When eBird came out with their "Top 100" feature, I was pretty angry. I didn't want anyone to be able to view how many birds I had on my year list, life list, county or state list. I think it is a pointless feature on a great citizen science tool. I don't post to eBird to be able to compare myself with others, or to have others compare themselves with me. I list my sightings on eBird because my data is a valuable resource for scientists to collect and analyze. It's also a great tool for novice birders (such as myself) to look up distributions, first and last dates of a particular species, hotspot reports, etc. With all the great features that eBird has to offer, I think that the "Top 100" function has no place on the website.
When eBird first came up with the "Top 100," I was mad. I didn't want others to be able to look at my stats, and I didn't want to look at anyone else's stats. To throw everyone off my scent, I changed my name to "Manny Ramirez." I'm sure that I didn't fool anyone with the name change, and that my point was completely missed.
After changing my name (taking on the identity of a steroid fueled baseball player turned birder), I decided that that wasn't enough. I started to protest eBird by not entering my lists. I told myself that as long as they were doing the "Top 100," I wasn't going to take part in their project. I mean, what kind of science cares about comparing one birder to another? I stopped entering my lists in April 2009, and haven't entered regularly since.
So why do I care so much? After all, listing and competition could get people excited about birding, and conservation issues, it fuels the economy through tourism dollars, it helps fund our state and national parks, and it gives people a hobby. I see all those points, and I agree with them. However, I've seen competitive birding turn the nicest 70 year old men into complete spiteful, arrogant jerkoffs. I've heard stories of birders not reporting a rare bird because they don't want their competition to see it. I (just like most everyone else, I'm sure) have been yelled at by self-righteous competitive birders over an ID call. Listen, I don't care if you bird competitively, I just don't want any part of it. I just don't bird competitively; I bird to learn more about myself and the world I live in. I don't want to be a part of a trivial numbers game because it doesn't matter to me. I know, I know, I realize that I have some deep seeded emotional issues, and I've been scarred by the local birding Gods. It's just not my thing. It seems to me that the "Top 100" feature is a kind of progress chart to keep tabs on whether or not you're keeping up with the birding Joneses. If that's not what it's supposed to be used for, I'd like to know its functional value.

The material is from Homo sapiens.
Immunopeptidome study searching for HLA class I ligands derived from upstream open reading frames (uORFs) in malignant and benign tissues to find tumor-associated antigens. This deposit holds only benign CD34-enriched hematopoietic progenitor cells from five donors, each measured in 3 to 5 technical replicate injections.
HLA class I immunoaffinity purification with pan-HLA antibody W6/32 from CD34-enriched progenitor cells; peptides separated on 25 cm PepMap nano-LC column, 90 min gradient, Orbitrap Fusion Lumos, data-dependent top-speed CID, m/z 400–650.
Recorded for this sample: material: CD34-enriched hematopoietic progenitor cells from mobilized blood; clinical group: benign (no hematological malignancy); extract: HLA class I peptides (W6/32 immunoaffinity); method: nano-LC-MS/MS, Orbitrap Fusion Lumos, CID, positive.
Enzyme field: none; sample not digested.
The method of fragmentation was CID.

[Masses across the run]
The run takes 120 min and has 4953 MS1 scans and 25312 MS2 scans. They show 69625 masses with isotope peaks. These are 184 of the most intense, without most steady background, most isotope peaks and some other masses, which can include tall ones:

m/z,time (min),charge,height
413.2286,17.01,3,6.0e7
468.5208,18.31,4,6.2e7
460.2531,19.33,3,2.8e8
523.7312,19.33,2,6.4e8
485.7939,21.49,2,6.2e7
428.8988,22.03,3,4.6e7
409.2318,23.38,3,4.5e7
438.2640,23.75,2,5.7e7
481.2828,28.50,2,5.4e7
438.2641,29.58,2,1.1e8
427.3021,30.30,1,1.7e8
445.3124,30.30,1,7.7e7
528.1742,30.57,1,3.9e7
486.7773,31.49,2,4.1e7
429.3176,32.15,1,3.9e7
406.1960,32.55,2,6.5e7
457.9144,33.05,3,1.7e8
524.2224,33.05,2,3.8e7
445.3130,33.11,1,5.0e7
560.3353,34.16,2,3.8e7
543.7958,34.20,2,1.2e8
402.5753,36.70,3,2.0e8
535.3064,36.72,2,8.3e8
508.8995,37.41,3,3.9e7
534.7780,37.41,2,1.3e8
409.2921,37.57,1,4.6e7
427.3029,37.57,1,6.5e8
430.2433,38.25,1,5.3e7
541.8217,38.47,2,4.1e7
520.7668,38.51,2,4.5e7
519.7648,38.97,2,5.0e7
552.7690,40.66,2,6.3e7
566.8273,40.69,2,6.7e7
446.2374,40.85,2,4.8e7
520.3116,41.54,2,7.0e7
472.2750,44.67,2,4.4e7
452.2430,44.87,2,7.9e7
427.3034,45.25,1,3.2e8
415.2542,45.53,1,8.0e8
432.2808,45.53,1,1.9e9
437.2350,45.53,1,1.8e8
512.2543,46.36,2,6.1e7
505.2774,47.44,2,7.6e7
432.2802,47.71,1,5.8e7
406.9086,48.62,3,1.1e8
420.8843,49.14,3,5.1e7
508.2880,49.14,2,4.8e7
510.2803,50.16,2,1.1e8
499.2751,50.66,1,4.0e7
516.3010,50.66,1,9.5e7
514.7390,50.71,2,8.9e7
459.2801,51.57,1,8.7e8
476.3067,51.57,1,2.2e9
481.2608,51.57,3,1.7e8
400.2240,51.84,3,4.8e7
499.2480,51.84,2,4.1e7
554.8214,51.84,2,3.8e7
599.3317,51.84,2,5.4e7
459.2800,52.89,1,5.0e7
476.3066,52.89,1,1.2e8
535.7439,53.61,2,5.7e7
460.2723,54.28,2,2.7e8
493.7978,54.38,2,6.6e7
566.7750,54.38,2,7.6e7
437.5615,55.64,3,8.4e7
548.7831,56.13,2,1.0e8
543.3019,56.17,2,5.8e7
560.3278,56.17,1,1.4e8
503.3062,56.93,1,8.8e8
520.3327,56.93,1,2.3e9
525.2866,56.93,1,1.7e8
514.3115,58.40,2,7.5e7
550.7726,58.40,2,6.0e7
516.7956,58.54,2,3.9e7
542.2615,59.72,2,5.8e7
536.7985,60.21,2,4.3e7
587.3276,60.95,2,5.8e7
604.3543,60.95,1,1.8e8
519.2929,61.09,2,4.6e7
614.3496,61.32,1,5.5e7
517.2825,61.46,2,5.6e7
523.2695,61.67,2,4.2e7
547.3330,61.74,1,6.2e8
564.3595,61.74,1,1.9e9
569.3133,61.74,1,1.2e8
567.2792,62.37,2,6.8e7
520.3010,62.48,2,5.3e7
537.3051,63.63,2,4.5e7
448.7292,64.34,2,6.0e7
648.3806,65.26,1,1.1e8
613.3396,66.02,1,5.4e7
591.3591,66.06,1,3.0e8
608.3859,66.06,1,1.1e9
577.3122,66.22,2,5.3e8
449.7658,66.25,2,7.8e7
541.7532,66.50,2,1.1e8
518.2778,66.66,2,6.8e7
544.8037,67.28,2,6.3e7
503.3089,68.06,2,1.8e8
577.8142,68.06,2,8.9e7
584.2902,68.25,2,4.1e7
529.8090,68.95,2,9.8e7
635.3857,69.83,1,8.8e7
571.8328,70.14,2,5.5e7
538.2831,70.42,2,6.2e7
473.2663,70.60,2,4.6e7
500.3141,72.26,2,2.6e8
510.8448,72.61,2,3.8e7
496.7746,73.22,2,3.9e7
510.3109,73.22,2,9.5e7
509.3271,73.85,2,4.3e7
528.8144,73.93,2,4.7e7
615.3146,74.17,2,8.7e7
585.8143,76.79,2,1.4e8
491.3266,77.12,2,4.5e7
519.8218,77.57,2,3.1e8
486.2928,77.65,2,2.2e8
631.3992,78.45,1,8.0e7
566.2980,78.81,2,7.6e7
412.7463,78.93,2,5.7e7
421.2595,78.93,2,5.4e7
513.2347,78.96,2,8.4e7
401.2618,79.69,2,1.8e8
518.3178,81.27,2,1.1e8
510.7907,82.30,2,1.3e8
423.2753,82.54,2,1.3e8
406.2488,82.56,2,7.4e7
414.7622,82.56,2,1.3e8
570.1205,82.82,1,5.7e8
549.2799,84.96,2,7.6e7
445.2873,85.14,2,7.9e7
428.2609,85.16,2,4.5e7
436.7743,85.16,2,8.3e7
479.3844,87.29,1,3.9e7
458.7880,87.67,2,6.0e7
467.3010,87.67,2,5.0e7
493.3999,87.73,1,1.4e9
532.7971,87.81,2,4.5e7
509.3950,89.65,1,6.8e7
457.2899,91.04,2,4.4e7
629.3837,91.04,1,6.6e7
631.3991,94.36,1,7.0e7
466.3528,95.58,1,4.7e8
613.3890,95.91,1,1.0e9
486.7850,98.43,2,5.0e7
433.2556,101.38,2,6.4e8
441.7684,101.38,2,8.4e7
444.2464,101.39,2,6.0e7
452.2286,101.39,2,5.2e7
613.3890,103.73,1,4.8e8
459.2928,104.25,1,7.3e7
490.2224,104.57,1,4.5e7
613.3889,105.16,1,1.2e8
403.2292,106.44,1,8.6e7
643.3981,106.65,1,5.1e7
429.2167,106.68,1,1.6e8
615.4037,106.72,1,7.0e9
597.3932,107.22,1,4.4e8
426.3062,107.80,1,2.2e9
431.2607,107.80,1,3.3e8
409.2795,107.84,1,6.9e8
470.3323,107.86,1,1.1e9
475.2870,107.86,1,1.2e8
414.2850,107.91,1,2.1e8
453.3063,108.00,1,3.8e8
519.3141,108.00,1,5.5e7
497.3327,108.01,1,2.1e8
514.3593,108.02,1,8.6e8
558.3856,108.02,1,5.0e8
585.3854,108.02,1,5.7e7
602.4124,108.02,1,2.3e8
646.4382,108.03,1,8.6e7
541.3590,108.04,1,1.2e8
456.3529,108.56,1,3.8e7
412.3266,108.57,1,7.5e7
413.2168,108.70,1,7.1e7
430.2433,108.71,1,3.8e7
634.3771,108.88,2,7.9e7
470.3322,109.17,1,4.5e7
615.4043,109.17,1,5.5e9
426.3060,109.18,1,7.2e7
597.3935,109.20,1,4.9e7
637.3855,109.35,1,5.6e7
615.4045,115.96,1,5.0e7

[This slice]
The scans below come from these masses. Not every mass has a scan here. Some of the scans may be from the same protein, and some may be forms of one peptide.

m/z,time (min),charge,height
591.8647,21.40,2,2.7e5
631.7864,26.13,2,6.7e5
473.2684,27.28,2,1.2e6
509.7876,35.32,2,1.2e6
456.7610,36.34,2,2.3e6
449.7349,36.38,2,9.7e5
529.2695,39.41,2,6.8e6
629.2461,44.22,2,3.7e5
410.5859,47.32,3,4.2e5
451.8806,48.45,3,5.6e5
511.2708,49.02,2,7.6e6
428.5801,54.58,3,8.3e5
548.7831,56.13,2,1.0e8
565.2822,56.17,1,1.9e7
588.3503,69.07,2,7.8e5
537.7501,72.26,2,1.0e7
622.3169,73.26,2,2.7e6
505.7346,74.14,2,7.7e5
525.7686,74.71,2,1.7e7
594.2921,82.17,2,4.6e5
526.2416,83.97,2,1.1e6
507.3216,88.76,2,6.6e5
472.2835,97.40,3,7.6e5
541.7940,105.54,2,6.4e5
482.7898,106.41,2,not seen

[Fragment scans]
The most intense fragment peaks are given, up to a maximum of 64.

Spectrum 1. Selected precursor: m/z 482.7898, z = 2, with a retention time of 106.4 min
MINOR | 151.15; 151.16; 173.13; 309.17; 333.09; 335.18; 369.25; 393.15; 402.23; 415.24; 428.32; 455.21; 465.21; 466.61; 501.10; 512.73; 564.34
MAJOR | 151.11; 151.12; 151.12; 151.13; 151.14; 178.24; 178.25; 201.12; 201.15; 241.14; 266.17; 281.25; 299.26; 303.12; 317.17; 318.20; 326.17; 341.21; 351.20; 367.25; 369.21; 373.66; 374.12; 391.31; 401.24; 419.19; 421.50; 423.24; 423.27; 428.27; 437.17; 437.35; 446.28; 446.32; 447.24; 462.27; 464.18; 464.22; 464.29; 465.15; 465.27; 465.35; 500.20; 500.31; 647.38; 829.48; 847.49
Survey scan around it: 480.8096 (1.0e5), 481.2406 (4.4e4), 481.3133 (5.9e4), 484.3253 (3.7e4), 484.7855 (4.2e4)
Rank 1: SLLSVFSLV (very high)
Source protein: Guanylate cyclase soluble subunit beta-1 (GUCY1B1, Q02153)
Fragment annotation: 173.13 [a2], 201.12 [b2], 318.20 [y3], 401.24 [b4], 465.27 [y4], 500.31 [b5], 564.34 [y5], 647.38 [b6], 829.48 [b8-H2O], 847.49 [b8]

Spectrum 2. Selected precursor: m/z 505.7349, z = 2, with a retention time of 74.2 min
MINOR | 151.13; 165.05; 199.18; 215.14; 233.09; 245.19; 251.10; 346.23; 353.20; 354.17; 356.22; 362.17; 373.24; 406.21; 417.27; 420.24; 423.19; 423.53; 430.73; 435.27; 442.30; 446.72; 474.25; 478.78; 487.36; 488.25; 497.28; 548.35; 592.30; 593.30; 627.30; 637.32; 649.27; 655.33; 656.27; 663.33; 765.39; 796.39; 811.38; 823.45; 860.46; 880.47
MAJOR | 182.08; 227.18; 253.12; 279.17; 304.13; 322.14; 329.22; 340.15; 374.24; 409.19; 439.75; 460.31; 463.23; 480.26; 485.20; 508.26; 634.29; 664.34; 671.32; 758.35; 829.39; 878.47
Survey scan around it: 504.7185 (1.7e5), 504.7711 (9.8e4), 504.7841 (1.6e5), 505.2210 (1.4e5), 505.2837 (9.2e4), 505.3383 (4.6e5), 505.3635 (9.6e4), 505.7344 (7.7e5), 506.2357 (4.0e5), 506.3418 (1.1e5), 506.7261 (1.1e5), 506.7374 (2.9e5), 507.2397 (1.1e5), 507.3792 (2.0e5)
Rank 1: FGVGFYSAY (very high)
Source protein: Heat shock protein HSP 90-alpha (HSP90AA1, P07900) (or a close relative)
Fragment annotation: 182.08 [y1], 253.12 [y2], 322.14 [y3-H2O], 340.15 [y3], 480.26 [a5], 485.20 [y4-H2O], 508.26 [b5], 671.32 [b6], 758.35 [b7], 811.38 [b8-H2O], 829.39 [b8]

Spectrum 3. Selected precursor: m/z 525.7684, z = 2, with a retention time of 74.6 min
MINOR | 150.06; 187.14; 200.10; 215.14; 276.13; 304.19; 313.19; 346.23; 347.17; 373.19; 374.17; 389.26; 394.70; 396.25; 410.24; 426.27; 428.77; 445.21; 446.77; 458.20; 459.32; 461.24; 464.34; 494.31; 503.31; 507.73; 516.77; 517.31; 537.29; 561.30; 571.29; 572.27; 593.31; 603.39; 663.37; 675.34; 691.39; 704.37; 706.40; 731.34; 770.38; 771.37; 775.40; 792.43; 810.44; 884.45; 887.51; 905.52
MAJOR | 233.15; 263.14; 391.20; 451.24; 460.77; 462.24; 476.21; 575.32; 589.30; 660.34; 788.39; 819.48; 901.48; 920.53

I've been thinking a lot lately about the value of eBird. There aren't enough field biologists, or enough funding dollars to collect the data that eBird has collected over the years. Not only do they do a great job collecting all the data, but they make it easily accessible to the general public. The website has to be the greatest citizen science project that has ever been created. I realize that I couldn't collect as good of data over a lifetime that eBird probably collects during a ten second period on any given day. The minute that a species declines, expands its range, etc. eBird will be the first to know about it. I can't praise the website, or its creators, enough.
Now that I've confused you with two contradictory messages, I'll get to the point of this post. Here it is: I am a selfish jerk. eBird is the greatest collection of avian data that will ever be known to man, and for the past two years I have been boycotting it because I care about other people looking at a my meaningless life list. I missed out on some great citizen science opportunities because I wanted to stick it to people that are doing great things for the world. eBird is important, and if others are using the "Top 100" feature to compare themselves with me, it is them that are using the website for the wrong reasons. I still feel that the feature is pointless, and it should be taken off the site, but it will no longer keep me from listing on eBird.
<3 Manny Ramirez
Labels: commentary, eBird